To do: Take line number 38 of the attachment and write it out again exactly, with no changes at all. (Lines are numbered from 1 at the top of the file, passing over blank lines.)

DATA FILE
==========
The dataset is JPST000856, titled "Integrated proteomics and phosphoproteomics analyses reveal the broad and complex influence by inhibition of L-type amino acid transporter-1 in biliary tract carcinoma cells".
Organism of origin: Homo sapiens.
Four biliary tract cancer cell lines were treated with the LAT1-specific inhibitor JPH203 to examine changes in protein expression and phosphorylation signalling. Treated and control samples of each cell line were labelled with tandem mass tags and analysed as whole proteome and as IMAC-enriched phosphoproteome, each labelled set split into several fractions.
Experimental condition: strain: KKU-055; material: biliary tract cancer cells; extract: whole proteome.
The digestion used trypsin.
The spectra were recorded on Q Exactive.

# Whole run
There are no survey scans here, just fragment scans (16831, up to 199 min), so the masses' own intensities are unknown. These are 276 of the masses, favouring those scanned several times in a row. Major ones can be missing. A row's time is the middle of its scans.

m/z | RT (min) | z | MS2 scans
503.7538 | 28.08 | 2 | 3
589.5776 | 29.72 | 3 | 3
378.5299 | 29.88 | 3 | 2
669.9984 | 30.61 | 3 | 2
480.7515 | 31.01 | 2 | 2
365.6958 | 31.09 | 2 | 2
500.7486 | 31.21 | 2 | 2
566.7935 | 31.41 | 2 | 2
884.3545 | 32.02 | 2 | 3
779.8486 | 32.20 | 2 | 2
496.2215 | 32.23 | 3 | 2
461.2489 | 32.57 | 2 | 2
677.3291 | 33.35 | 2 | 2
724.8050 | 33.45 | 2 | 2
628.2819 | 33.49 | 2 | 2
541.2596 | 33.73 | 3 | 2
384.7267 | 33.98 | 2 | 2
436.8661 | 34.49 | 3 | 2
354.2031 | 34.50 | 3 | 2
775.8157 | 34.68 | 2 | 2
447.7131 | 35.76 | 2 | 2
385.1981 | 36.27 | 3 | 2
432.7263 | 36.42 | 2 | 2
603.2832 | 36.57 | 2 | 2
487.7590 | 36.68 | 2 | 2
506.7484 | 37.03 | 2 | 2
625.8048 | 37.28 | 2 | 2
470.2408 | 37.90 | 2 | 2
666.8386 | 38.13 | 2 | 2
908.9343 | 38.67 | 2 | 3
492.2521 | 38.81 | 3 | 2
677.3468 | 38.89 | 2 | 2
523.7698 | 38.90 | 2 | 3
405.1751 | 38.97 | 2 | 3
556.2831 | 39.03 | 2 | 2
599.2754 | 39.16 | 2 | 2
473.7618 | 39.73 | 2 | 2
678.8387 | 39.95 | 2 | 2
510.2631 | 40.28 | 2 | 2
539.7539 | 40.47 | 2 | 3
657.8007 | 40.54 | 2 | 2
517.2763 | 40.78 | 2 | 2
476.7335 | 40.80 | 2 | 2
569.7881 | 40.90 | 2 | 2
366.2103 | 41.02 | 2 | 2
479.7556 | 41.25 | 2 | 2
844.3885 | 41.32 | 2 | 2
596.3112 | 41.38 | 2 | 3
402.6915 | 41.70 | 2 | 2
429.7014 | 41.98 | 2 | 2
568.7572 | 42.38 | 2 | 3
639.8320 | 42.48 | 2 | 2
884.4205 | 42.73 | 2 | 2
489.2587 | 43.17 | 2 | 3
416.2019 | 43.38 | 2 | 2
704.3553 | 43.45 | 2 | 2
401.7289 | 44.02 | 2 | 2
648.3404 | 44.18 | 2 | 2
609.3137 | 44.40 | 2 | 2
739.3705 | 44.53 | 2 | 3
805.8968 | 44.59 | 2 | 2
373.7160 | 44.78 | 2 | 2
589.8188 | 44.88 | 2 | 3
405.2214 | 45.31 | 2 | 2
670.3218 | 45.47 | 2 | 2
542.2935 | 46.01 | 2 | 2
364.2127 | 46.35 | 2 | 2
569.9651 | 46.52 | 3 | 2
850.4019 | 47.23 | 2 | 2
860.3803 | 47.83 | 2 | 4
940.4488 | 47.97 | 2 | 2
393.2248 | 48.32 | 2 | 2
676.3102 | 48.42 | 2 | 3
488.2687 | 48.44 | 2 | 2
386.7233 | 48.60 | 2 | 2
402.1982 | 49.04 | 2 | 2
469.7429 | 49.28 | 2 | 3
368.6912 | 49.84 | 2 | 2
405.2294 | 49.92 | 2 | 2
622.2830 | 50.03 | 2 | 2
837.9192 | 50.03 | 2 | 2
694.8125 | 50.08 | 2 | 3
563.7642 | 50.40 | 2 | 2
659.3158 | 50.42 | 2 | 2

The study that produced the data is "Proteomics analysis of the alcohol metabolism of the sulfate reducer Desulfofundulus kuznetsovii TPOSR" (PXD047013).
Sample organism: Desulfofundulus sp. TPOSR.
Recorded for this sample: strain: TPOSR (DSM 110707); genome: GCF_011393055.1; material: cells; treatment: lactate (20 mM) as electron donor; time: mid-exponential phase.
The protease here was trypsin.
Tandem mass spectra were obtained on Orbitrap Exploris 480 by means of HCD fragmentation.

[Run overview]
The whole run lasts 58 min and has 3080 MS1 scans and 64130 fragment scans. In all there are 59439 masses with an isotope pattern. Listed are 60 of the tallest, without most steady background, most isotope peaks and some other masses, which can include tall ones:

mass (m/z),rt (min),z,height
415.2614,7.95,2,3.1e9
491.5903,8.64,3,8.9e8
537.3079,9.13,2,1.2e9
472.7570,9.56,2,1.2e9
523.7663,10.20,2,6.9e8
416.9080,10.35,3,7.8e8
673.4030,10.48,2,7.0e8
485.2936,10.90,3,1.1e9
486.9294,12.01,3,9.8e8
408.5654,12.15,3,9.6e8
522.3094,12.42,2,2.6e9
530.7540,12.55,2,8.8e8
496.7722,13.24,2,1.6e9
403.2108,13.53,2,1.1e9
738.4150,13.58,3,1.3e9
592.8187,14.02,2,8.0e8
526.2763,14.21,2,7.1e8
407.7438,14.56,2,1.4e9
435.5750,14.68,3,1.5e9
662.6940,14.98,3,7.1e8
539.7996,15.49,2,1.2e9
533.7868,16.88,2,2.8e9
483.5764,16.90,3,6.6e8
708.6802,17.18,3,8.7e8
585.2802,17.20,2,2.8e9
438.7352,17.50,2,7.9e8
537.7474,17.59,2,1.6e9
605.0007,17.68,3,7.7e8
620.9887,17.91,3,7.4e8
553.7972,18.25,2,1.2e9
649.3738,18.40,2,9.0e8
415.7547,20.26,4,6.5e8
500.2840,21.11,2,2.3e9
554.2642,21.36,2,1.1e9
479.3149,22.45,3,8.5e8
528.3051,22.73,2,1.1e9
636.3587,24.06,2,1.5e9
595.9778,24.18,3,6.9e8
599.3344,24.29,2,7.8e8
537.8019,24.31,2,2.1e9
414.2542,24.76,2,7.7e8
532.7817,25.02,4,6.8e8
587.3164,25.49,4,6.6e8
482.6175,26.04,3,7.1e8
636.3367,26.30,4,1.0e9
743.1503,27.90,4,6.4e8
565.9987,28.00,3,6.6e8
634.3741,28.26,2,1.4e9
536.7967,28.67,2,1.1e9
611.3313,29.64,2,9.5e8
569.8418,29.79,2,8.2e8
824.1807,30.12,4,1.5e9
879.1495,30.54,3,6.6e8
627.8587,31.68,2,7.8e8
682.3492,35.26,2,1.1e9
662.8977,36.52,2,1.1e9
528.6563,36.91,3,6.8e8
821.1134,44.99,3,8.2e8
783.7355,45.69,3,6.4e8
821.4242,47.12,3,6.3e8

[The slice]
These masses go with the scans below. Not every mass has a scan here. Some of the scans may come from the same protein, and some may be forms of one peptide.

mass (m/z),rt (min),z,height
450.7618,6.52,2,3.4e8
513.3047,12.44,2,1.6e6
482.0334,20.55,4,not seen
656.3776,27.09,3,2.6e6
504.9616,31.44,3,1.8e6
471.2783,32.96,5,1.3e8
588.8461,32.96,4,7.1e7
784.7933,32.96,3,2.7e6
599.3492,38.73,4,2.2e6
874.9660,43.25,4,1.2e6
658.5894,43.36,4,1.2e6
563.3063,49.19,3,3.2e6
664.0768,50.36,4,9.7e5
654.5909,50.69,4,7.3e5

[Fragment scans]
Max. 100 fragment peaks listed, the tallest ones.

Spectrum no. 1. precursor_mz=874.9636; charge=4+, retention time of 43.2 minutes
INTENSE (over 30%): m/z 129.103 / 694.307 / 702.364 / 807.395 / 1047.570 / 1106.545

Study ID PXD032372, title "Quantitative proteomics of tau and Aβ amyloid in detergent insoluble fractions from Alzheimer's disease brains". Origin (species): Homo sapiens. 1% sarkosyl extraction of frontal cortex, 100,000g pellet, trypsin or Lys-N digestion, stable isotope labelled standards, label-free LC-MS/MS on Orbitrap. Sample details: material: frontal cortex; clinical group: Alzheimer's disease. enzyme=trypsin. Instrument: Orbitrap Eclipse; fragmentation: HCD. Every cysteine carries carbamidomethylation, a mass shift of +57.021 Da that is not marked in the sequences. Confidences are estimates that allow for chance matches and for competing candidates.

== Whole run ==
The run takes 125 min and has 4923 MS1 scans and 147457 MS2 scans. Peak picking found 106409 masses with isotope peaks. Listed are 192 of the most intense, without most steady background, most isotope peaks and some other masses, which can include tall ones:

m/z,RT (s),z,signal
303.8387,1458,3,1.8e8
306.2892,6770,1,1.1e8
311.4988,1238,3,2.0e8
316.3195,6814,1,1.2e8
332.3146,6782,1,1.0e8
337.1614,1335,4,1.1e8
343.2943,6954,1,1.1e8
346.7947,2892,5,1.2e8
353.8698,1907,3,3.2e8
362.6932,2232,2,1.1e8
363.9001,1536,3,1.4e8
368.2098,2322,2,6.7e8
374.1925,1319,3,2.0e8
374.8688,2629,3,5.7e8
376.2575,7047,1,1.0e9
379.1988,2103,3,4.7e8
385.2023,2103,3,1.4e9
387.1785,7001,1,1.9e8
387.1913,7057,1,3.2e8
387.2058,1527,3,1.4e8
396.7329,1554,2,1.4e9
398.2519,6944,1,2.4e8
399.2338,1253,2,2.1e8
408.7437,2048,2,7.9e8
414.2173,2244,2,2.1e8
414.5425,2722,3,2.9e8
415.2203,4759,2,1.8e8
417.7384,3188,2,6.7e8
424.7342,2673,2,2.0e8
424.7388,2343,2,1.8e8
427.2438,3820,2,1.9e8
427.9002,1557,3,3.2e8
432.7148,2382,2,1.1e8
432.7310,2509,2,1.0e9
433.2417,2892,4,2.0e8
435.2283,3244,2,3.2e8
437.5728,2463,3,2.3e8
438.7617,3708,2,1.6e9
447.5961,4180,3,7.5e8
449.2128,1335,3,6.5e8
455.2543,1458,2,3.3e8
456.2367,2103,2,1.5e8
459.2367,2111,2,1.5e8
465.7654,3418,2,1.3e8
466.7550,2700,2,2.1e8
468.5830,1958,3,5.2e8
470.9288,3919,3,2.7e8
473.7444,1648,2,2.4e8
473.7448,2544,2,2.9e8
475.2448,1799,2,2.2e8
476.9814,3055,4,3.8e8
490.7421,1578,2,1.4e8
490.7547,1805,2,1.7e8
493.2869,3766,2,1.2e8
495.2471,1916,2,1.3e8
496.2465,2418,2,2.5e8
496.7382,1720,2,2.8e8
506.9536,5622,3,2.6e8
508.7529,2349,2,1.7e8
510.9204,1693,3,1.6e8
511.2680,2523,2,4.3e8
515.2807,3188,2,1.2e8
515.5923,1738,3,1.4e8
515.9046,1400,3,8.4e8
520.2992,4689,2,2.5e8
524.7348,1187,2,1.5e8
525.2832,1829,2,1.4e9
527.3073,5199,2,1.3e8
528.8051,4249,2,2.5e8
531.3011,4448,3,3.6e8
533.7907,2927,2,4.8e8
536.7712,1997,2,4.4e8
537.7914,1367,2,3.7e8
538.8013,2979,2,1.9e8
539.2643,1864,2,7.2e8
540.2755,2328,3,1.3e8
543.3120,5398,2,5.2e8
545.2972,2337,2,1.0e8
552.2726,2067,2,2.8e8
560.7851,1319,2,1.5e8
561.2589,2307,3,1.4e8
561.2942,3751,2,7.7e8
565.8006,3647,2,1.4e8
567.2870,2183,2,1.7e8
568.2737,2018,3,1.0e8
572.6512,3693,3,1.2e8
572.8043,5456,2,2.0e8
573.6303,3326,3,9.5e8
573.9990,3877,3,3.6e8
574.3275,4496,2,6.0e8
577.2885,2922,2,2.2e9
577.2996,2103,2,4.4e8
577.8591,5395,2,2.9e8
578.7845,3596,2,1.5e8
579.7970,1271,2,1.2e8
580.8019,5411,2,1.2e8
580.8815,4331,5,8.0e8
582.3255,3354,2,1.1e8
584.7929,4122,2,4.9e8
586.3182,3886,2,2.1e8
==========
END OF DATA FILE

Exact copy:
666.8386 | 38.13 | 2 | 2